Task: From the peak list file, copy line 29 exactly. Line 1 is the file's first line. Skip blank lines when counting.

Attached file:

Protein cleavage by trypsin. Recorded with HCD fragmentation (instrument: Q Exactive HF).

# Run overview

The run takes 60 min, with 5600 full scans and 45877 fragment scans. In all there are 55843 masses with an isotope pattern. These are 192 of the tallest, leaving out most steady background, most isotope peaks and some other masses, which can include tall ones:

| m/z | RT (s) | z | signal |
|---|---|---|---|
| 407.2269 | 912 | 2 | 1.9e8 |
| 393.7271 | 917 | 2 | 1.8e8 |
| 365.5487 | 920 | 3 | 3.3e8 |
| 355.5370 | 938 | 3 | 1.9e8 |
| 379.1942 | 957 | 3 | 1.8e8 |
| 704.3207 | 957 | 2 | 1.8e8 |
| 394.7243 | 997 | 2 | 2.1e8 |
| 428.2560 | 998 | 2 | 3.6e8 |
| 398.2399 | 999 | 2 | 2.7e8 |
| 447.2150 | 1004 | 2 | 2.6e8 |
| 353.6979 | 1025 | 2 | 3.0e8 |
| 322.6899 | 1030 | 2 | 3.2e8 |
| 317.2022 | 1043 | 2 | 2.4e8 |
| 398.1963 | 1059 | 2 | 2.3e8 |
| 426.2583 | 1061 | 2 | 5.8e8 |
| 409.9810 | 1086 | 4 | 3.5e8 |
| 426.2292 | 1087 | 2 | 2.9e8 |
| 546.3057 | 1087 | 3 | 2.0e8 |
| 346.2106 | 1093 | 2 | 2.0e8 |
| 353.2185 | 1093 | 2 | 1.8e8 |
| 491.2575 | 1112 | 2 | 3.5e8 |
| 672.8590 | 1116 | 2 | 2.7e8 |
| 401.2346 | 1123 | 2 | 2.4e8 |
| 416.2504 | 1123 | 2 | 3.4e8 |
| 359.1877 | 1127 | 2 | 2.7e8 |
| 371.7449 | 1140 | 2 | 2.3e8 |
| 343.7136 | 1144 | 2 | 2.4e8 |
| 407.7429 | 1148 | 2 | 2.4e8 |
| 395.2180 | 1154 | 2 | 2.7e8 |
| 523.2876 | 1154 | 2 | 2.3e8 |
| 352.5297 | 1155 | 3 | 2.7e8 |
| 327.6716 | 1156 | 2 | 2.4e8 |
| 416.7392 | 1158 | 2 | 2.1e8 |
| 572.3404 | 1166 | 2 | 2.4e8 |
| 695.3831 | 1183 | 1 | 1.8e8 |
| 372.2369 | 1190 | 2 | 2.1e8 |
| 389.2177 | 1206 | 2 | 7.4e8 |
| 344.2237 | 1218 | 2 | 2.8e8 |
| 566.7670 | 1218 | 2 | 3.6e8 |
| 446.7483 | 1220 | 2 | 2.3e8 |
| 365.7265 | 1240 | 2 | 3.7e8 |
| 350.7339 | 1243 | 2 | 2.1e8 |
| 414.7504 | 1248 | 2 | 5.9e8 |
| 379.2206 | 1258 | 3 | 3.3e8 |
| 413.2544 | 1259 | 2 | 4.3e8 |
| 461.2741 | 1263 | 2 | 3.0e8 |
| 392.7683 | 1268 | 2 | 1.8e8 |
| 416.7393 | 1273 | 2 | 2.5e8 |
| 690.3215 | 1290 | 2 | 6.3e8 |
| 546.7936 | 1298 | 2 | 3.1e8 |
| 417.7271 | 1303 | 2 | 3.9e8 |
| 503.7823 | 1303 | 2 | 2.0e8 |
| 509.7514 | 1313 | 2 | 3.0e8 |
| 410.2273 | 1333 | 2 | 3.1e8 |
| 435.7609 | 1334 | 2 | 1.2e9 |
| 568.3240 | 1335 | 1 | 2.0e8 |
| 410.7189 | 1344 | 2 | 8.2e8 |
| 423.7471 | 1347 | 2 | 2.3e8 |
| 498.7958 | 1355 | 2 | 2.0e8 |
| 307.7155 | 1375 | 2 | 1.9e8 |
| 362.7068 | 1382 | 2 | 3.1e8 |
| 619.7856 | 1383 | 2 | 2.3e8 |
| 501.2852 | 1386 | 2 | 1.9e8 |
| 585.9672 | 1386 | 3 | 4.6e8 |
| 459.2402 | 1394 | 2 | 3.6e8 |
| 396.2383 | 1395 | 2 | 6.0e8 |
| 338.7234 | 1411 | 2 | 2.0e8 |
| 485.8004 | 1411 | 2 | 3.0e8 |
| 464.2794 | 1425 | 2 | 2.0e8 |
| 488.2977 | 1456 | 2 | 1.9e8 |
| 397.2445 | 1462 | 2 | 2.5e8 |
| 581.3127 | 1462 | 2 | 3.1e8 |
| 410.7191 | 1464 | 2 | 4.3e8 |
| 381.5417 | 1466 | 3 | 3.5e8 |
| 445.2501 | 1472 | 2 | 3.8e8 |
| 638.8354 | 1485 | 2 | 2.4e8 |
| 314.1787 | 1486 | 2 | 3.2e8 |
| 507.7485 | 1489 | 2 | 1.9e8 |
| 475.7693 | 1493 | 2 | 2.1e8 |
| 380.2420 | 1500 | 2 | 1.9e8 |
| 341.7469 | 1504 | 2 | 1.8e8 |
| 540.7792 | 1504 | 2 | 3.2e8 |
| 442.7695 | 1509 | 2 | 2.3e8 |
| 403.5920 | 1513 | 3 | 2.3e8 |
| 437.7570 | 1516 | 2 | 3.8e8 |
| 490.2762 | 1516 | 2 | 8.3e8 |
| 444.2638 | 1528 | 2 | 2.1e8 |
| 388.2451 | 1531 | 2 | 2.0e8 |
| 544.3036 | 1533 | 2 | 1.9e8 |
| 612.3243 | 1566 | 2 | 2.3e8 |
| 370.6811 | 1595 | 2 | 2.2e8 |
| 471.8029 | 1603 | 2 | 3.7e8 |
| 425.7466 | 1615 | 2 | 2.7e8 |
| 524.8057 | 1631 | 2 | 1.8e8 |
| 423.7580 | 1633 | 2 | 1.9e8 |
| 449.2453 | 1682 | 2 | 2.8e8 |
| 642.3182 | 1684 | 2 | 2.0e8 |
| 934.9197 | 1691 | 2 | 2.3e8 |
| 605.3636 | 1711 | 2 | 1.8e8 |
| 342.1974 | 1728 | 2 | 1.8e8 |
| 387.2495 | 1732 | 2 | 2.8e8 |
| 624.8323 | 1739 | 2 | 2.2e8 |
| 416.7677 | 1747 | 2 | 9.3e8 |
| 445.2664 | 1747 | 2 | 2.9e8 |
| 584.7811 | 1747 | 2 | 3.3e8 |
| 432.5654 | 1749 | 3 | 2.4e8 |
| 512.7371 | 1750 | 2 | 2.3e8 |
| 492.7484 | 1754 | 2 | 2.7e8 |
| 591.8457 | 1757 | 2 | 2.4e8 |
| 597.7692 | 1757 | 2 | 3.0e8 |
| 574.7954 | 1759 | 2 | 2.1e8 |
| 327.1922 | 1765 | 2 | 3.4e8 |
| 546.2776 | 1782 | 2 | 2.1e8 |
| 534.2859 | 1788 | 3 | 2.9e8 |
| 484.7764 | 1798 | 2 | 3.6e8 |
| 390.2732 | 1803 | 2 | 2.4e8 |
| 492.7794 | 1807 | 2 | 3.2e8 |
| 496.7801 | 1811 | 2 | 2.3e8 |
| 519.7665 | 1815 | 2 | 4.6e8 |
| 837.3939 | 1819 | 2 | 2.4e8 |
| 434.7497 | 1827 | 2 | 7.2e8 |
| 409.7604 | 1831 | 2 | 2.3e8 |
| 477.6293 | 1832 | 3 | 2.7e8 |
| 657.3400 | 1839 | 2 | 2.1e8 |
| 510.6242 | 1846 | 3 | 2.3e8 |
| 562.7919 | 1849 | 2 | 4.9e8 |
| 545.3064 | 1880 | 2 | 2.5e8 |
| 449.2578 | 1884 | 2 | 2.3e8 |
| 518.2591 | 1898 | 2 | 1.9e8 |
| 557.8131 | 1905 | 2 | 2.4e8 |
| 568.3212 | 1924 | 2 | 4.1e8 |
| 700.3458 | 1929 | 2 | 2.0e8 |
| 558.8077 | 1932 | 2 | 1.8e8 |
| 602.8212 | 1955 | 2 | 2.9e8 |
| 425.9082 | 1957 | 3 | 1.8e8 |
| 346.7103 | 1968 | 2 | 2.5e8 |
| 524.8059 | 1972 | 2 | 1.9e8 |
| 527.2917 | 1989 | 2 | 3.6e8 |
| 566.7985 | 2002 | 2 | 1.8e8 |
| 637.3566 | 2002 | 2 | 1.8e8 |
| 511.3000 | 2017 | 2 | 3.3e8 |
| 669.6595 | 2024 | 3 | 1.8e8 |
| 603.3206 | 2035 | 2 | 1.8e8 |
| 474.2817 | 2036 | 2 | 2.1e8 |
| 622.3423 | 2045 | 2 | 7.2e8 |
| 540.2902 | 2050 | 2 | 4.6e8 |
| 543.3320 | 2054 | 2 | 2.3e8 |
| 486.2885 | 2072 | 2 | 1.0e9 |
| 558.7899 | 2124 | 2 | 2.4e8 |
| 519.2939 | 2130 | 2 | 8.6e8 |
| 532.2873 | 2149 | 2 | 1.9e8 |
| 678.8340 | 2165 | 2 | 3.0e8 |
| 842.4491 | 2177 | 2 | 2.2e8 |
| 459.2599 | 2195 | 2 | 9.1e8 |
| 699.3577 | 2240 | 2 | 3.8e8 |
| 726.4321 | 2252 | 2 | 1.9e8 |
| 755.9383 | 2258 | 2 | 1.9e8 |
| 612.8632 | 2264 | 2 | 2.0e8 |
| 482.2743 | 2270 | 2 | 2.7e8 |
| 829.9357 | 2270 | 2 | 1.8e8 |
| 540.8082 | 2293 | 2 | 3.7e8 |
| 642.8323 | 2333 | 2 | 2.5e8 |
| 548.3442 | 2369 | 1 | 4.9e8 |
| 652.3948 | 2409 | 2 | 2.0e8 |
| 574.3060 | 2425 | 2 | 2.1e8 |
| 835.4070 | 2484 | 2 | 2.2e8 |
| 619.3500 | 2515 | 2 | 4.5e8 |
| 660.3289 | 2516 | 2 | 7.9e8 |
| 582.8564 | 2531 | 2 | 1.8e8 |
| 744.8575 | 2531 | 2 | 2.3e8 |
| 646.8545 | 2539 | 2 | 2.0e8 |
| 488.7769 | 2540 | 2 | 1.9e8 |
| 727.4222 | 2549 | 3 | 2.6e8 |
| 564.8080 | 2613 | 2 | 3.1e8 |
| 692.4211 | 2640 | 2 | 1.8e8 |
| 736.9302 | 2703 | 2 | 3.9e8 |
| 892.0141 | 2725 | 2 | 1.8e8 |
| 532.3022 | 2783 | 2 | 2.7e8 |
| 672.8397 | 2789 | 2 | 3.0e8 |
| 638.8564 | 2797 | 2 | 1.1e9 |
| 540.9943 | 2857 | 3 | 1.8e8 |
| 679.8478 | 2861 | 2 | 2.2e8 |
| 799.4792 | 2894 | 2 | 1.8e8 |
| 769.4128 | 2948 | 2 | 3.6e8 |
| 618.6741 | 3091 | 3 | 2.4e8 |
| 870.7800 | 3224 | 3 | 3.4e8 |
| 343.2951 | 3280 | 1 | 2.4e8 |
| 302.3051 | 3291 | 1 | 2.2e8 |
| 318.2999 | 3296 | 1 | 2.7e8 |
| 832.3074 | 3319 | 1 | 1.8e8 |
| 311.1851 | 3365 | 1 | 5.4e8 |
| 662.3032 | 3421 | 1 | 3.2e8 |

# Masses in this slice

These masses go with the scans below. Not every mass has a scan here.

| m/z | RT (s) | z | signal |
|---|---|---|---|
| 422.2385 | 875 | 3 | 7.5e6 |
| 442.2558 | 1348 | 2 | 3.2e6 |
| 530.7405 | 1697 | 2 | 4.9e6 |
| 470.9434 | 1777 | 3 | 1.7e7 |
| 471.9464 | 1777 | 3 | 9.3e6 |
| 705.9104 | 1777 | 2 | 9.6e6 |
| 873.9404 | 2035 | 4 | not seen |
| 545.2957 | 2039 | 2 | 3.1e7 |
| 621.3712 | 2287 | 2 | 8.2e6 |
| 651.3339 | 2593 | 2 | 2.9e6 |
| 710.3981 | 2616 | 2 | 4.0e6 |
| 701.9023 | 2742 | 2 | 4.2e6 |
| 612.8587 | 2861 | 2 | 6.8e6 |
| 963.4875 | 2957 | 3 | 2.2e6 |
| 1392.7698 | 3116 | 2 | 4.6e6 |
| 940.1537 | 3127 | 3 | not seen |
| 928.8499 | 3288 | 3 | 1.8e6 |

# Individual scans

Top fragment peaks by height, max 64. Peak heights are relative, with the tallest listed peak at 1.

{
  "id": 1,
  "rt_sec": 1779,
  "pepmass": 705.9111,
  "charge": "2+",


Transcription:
| 416.2504 | 1123 | 2 | 3.4e8 |